What is a Uncontested Divorce or Default Divorce?
What Is a Contested or Litigated Divorce?
What Is Divorce Mediation?
What if You Live Outside of New Jersey and Want a New Jersey Divorce?
What Are Some of The Issues After a Divorce that Require Post-Judgment Motions?:
What Are the Benefits of Filing an Uncontested Divorce Through Green & Associates, LLC?
What Is a Default Divorce?
What Are the Grounds for Divorce?
What Are the Requirements for a New Jersey Divorce?
What Are the Steps for An Uncontested Divorce?
How Do I File the Complaint for Divorce?
What Is a Contested Divorce?
What Are Pendente Lite Motions?
How Is Service of the Complaint Accomplished?
You can save time and money with an uncontested divorce or default divorce. We encourage you to ask us about our FLAT FEES FOR AN UNCONTESTED DIVORCE. If the parties can come to an agreement on the terms of their divorce then an uncontested divorce may be right for you.
A default divorce may be the alternative you are looking for where the other spouse is unwilling to participate, unavailable or their whereabouts are unknown. We can help you in those situations as well. We have divorced individuals where their spouses were in India, Asia, Africa, the Phillippines, Canada and elsewhere.
If you have issues that you cannot agree upon, you may have to litigate the issues of a divorce. We always fight for our client's rights, if you have to litigate, we will aggressively fight to protect your rights as a parent and your assets in any equitable distribution of the property of the marriage. We are available nights and weekends so that you know you can count on us when the going gets tough.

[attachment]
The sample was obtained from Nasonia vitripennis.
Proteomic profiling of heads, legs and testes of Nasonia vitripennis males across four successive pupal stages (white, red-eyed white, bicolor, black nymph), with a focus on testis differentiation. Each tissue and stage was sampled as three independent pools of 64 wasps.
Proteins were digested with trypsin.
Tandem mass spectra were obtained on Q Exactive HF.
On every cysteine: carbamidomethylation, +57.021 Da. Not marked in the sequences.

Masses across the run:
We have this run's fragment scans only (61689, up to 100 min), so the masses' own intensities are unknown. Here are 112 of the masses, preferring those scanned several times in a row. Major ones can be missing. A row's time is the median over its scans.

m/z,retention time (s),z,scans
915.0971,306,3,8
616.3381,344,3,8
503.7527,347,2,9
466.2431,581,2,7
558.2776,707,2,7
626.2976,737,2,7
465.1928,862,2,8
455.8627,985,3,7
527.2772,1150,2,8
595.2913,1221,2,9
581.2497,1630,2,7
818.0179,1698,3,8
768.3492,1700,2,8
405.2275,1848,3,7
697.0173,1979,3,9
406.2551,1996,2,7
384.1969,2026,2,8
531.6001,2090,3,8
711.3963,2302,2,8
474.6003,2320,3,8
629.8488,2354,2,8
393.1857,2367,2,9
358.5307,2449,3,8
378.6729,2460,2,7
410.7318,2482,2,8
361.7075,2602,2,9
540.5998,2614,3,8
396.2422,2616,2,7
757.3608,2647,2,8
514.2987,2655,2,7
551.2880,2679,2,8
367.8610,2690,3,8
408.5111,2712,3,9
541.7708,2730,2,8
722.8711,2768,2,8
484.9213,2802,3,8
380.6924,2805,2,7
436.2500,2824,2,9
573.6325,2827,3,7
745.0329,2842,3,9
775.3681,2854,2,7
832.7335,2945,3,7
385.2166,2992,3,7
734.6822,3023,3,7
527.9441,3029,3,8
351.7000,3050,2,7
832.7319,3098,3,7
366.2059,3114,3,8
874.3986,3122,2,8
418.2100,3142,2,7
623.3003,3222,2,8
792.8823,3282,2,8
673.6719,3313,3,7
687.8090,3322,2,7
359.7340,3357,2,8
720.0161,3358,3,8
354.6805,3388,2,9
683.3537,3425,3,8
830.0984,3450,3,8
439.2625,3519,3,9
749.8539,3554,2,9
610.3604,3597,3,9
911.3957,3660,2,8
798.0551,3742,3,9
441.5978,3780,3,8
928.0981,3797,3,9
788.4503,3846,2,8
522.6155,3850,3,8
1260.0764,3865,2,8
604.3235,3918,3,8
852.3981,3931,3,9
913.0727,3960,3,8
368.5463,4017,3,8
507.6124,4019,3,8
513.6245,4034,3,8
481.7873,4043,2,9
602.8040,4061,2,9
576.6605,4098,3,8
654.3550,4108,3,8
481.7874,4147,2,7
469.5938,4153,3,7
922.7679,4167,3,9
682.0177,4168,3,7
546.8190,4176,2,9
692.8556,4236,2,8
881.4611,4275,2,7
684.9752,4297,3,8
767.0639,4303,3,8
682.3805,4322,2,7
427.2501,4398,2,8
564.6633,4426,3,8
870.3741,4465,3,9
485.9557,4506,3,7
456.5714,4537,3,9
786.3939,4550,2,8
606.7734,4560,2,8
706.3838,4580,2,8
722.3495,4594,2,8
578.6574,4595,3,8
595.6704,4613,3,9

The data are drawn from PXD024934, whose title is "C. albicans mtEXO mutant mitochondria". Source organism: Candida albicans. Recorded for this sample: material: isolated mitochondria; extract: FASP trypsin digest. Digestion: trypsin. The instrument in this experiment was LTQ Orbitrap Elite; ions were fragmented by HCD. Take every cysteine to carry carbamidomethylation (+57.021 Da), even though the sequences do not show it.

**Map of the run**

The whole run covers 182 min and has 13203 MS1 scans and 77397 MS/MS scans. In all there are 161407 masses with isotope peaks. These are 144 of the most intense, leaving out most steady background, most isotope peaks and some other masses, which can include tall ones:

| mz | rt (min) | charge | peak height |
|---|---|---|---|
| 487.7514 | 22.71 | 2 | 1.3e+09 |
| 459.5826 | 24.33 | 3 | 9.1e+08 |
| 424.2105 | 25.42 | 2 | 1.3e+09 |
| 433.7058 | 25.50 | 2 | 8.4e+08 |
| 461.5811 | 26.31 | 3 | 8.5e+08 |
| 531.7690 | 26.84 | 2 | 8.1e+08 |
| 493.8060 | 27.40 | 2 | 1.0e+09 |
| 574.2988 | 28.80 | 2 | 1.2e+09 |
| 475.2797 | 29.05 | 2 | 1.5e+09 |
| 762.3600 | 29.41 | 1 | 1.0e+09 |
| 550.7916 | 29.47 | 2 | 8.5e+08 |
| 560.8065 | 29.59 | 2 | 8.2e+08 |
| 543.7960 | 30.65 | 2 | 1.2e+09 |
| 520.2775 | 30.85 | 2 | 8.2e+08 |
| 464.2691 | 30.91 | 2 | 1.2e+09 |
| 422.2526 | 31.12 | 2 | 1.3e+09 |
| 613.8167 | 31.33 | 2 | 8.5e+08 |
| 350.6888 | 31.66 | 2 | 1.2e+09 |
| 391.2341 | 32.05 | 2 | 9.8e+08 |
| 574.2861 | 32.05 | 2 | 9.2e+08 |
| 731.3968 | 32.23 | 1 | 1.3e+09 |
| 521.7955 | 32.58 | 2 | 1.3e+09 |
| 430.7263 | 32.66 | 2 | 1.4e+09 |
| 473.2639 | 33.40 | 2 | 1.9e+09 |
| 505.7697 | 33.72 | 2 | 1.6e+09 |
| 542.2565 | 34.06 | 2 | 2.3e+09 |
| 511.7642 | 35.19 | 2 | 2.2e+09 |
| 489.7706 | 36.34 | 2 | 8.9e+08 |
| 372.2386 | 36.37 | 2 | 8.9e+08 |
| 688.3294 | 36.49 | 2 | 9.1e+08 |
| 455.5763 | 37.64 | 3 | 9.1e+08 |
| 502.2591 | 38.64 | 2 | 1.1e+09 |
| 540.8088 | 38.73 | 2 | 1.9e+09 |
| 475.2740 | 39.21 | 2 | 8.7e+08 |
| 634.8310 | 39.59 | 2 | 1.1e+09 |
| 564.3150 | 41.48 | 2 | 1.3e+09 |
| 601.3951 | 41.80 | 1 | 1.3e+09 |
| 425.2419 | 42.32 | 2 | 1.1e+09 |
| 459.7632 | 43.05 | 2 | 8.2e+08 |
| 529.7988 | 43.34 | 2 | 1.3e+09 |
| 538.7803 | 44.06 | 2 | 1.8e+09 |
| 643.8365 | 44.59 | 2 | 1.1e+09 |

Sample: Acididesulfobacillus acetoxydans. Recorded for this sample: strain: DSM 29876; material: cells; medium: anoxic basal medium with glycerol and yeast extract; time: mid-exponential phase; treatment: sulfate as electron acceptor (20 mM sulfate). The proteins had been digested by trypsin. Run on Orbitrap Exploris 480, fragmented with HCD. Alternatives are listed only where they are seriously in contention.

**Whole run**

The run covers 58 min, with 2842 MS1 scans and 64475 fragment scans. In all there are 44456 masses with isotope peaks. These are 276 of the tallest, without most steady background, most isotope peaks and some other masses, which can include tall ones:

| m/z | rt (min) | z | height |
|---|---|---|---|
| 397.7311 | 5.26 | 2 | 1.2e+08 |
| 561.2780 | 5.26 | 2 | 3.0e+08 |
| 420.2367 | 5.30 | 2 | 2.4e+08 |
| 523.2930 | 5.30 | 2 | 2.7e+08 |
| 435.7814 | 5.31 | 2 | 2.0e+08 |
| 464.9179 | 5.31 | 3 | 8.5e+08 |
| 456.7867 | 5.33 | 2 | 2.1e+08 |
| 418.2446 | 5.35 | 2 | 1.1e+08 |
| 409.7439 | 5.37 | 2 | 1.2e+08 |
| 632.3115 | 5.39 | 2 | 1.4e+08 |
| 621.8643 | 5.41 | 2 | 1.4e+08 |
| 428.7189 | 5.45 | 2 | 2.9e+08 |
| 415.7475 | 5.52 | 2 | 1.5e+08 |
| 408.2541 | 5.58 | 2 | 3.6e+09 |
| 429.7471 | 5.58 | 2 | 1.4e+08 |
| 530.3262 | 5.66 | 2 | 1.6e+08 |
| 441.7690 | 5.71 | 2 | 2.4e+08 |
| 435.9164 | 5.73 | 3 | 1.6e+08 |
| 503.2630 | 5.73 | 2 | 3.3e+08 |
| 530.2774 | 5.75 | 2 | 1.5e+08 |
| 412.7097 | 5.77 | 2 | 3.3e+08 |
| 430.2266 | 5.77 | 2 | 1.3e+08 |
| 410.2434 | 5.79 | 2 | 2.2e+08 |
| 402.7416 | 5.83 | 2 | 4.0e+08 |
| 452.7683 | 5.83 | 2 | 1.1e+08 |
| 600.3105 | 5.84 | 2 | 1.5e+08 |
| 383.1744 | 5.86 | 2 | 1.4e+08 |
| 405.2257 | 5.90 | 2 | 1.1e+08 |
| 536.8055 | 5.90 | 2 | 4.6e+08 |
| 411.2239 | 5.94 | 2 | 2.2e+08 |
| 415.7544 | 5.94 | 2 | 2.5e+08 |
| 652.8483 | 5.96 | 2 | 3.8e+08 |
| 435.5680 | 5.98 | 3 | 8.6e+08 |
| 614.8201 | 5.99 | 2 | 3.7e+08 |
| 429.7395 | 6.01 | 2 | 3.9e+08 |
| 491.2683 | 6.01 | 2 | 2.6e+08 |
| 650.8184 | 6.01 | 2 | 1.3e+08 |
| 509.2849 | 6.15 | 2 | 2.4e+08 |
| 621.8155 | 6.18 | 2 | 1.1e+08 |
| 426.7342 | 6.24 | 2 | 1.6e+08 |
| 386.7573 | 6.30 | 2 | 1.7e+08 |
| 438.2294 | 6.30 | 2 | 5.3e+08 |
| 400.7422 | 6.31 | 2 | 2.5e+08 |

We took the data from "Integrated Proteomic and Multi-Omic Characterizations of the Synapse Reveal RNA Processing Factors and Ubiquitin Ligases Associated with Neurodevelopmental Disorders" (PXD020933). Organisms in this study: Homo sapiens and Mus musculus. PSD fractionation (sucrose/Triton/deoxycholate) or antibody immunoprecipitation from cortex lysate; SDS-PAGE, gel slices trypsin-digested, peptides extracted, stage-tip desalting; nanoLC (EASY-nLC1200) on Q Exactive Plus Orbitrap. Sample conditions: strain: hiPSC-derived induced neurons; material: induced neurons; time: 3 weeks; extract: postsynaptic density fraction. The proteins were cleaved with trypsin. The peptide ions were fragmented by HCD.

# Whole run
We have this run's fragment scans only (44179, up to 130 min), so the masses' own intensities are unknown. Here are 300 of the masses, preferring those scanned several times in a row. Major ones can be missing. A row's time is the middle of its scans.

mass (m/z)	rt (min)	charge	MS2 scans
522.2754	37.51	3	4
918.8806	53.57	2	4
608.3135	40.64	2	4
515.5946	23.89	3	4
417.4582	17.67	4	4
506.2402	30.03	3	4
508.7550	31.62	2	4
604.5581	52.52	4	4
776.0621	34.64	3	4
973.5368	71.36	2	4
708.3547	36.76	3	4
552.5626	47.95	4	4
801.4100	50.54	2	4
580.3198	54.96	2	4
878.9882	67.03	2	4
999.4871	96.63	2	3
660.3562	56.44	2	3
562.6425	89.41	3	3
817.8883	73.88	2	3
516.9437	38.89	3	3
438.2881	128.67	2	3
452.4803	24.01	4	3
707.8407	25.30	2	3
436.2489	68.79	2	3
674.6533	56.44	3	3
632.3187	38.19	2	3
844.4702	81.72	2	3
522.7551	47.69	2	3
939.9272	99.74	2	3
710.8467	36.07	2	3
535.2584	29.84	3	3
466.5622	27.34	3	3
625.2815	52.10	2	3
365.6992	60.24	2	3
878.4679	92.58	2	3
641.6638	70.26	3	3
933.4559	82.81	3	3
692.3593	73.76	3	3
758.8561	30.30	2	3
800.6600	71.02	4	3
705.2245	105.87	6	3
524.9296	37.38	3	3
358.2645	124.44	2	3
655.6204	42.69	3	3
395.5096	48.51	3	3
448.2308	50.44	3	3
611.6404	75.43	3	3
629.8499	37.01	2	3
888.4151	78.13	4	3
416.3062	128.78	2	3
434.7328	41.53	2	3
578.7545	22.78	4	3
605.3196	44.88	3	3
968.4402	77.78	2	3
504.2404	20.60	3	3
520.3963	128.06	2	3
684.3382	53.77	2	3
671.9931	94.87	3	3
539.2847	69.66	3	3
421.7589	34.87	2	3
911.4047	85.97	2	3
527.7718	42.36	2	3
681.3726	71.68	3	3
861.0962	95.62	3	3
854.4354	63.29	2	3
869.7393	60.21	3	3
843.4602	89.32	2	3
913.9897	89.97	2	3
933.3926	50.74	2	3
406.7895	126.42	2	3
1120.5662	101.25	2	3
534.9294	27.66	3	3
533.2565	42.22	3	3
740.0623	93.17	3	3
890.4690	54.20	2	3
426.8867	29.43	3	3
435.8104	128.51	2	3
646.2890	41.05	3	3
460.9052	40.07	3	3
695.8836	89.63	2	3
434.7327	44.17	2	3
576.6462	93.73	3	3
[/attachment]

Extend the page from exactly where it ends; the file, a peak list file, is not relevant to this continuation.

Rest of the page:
Often parties wish to seek mediation to determine the terms of their divorce. We can represent you after you have mediated your issues and file your divorce for you or we can work with you after you mediate . Either way, we will assist you in reducing your costs in proceeding towards a resolution of the issues of a divorce.
If you live outside of New Jersey and your spouse lives in New Jersey and has done so for over a year, jurisdiction for the divorce may be in New Jersey. We can help you go forward in New Jersey with a divorce and can communicate with you via phone, email, and fax to get the job done. We have assisted clients living in California, Louisiana, Florida, North Carolina, Texas and elsewhere, including those that are in the military and stationed in another state or overseas.